August 2007 | Commentary | Checking In

Hitting the Infrastructure Snooze Button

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Folks in our business didn't need the Minneapolis I-35 bridge collapse to serve as a wake-up call; we talk about maintaining infrastructure constantly.

Just one morning before the collapse, I exchanged e-mails with Doug Grane, president of Central States Trucking, who, in a recent guest editorial, wrote: "Most trucking company owners would agree that as long as taxes and fees continue to rise, earmarking those dollars specifically for infrastructure improvements is critical to their future well-being. Unfortunately, transportation funds are too often diverted by politicians eager to support other initiatives and pet projects." (Squeaky Wheel Gets the Political Oil, July 2007).

Grane recently testified before Congress about how infrastructure relates to our economic well-being. DOT estimates show the United States loses $168 billion annually from highway congestion, and the nation's trucking system in 2004 lost 243,032,000 man hours due to traffic delays.

Grane and I agreed that certain state and local governments, such as Nebraska, understand the economic and job creation impact of maintaining and expanding our transport infrastructure. But many do not.

Later, at lunch, I had a spirited discussion with some Maersk executives about the reasons government pays so little attention to transportation infrastructure.

The Maersk crew and I agreed that many federal, state, and local-level leaders seem to suffer from a special type of attention deficit disorder - their focus is one mile wide and one millimeter deep on the evening news' topic du jour.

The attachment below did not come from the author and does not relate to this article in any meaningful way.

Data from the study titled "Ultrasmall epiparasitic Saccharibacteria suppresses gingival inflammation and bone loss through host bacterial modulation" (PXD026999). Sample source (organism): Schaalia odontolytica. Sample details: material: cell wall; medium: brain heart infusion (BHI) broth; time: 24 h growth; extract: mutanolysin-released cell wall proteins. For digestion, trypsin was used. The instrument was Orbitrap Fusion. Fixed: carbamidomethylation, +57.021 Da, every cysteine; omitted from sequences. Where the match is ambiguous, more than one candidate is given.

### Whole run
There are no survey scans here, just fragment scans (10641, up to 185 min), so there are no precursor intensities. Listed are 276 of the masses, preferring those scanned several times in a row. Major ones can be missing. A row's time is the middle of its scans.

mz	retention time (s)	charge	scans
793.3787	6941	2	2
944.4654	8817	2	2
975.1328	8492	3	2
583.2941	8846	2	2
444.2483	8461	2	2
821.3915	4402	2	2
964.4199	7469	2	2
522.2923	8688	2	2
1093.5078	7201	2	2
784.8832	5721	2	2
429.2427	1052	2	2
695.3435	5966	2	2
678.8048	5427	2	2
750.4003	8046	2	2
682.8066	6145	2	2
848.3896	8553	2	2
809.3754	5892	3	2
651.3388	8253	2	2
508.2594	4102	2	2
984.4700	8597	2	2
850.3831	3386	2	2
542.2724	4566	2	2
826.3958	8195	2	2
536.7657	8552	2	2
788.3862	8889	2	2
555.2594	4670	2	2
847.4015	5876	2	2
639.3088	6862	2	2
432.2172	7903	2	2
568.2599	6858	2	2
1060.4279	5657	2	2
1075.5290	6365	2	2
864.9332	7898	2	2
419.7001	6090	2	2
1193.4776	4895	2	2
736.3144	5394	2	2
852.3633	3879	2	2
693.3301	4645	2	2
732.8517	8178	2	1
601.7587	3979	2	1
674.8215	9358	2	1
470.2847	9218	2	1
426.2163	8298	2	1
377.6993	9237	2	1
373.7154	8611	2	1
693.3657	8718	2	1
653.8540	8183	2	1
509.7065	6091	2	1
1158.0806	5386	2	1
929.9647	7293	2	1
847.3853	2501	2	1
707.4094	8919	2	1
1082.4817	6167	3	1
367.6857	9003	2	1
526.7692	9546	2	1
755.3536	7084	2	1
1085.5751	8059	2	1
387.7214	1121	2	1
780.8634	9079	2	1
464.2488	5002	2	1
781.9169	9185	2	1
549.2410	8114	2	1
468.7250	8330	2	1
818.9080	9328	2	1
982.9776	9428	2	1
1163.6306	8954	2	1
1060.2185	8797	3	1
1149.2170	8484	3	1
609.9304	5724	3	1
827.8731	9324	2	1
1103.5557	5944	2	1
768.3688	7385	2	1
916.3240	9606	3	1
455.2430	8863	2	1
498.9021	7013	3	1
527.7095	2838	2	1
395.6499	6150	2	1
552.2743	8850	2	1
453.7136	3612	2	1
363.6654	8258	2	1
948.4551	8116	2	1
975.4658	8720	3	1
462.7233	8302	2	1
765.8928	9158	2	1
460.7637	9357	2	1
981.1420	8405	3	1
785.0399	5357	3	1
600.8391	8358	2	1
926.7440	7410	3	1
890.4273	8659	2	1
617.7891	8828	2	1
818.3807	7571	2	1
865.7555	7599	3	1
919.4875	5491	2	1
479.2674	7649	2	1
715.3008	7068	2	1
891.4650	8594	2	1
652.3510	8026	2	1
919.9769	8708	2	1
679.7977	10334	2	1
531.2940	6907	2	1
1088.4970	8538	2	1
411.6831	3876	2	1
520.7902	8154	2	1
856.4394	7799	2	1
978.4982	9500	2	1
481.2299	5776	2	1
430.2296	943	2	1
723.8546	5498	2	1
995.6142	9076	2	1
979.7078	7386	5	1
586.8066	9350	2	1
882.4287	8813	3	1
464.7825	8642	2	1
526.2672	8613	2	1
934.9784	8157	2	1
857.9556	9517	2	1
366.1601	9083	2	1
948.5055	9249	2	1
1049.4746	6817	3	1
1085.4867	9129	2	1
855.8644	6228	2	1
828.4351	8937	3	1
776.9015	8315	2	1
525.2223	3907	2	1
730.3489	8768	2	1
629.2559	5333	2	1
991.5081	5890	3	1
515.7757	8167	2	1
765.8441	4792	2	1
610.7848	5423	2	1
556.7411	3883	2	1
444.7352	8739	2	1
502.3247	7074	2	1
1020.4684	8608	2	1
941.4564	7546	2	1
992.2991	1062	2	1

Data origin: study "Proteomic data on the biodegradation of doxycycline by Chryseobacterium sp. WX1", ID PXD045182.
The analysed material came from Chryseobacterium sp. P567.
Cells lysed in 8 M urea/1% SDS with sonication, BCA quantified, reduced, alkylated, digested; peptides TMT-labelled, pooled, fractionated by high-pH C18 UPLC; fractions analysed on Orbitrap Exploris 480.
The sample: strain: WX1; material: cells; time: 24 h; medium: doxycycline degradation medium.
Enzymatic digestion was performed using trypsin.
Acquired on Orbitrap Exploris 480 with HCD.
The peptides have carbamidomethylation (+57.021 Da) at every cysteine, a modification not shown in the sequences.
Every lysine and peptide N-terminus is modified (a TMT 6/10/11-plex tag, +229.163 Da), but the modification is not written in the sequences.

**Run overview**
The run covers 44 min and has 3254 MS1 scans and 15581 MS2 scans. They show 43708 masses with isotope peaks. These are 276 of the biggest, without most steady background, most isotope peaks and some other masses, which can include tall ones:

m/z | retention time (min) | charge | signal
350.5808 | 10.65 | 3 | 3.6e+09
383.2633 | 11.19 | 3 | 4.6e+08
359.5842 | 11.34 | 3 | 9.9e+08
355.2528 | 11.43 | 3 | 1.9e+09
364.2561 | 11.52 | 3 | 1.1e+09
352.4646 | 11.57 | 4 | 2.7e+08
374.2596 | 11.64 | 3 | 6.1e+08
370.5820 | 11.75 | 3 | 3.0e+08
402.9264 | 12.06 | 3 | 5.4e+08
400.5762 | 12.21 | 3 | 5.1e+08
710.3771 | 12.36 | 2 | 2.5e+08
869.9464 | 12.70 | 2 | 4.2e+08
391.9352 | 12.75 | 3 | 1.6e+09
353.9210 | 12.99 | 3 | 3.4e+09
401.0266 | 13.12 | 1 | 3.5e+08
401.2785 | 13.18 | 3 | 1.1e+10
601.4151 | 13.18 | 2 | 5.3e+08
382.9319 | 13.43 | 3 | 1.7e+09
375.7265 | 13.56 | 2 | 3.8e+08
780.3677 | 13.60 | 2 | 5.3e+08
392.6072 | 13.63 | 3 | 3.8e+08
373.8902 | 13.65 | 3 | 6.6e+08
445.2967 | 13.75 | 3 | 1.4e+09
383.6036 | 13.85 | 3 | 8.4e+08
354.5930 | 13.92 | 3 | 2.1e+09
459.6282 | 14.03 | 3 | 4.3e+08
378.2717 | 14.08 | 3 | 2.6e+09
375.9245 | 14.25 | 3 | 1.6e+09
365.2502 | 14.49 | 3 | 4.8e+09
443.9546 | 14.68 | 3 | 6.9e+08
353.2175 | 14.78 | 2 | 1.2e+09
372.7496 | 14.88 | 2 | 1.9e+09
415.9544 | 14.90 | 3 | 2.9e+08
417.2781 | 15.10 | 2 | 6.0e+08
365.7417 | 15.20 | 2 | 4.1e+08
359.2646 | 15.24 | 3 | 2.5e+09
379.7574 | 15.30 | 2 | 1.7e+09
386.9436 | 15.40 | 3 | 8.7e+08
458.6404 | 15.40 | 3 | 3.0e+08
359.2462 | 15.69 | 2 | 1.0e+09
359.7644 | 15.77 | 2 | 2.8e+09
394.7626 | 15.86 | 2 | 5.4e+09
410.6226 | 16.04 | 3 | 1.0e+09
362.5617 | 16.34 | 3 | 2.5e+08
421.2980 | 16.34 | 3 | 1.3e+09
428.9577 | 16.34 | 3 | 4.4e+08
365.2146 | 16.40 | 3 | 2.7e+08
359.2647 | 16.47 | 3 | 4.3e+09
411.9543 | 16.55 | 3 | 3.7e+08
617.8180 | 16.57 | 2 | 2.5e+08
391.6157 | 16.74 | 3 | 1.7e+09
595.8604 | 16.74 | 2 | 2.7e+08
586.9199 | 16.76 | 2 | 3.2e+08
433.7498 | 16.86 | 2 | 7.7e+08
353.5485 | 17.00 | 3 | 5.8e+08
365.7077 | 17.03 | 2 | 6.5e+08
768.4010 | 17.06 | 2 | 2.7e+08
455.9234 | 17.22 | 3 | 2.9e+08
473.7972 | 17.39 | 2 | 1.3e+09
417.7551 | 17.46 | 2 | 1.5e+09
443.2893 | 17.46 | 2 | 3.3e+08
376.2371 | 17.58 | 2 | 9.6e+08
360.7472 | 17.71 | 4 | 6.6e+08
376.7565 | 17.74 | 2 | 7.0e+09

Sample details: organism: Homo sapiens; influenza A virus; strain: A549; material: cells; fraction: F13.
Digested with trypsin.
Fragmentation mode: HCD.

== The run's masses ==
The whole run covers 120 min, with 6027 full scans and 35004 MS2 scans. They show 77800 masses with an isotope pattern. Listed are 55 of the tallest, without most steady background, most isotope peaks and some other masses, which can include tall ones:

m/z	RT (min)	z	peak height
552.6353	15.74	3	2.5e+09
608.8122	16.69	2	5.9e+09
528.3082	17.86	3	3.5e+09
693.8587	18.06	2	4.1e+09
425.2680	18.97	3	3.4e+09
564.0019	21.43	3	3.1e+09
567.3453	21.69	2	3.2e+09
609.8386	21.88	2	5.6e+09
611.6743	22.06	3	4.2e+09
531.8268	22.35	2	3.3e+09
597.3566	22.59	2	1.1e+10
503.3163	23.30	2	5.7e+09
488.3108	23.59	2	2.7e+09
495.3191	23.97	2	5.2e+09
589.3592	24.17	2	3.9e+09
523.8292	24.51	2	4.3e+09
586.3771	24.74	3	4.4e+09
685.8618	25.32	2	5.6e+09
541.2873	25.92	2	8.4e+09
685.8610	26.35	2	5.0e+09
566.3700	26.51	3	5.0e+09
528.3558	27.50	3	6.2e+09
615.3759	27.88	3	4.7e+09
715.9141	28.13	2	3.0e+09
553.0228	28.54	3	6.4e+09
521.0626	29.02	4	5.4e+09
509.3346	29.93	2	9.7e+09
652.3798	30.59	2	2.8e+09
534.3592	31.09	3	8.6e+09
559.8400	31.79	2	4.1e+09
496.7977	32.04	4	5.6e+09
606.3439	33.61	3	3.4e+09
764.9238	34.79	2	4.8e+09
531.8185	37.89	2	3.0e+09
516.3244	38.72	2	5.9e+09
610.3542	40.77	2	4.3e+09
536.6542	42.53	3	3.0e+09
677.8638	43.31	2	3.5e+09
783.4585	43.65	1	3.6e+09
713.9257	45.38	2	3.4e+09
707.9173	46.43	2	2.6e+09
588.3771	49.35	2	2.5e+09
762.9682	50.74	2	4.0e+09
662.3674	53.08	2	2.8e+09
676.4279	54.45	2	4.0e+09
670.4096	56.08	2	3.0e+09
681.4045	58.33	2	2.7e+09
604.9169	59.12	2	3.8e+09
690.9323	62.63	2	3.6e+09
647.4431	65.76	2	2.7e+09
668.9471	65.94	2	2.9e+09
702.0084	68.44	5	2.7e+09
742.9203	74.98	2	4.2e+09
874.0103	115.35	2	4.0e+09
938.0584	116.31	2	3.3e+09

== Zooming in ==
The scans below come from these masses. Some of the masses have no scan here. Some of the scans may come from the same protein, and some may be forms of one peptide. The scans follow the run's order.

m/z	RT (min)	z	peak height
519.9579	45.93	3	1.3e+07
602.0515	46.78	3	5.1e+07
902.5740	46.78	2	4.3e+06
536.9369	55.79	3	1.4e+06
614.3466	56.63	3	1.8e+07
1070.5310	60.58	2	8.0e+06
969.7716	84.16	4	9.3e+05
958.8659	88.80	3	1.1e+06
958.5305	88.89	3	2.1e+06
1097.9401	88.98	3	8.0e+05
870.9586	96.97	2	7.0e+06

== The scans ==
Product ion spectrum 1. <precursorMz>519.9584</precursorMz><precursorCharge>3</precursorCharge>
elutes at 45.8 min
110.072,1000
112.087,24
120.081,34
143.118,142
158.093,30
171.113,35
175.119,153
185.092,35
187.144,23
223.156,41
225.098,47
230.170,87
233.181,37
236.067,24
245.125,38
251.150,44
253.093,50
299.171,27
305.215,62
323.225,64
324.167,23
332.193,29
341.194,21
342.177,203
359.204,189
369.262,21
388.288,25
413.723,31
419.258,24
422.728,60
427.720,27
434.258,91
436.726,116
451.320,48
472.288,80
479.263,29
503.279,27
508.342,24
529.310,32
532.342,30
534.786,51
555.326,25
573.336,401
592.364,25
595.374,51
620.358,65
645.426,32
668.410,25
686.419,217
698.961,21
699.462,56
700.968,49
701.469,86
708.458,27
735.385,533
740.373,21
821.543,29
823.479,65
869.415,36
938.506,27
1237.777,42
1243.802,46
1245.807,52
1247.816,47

The next day, we all watched the news coverage of the bridge collapse. Reports focused first on the personal tragedies, but soon shifted to asking, "why did it happen?" and "what do we do now?"

The cause of the collapse may have been design-related, neglect-related, or a little of both. But the question of what to do next is limited to putting rebuilding on the fast track, and trying to diagram alternative routes. Workarounds are limited.

This latest wake-up call has focused attention on the infrastructure issue. "U.S. Transportation Secretary Mary Peters and several governors ordered safety reviews for thousands of bridges, especially those similar to the steel-deck truss span that collapsed in Minneapolis," reported USA Today. "New Jersey Governor Jon Corzine went further, promising evaluations of all 6,400 local, state, and federal bridges in his state, regardless of owner."

Some politicians are apparent converts to the transport infrastructure issue. But why did we have to pay a price as high as the I-35 bridge failure to attract their attention?

I can't help but wonder if our leaders will treat this wake-up call the same way they treated past reminders. Will they hit the snooze button, resume their infrastructure somnambulism, and wake only when the next alarm sounds?

You can take action. Continually remind your representatives and local media of the importance of infrastructure. Make sure no one dozes off again.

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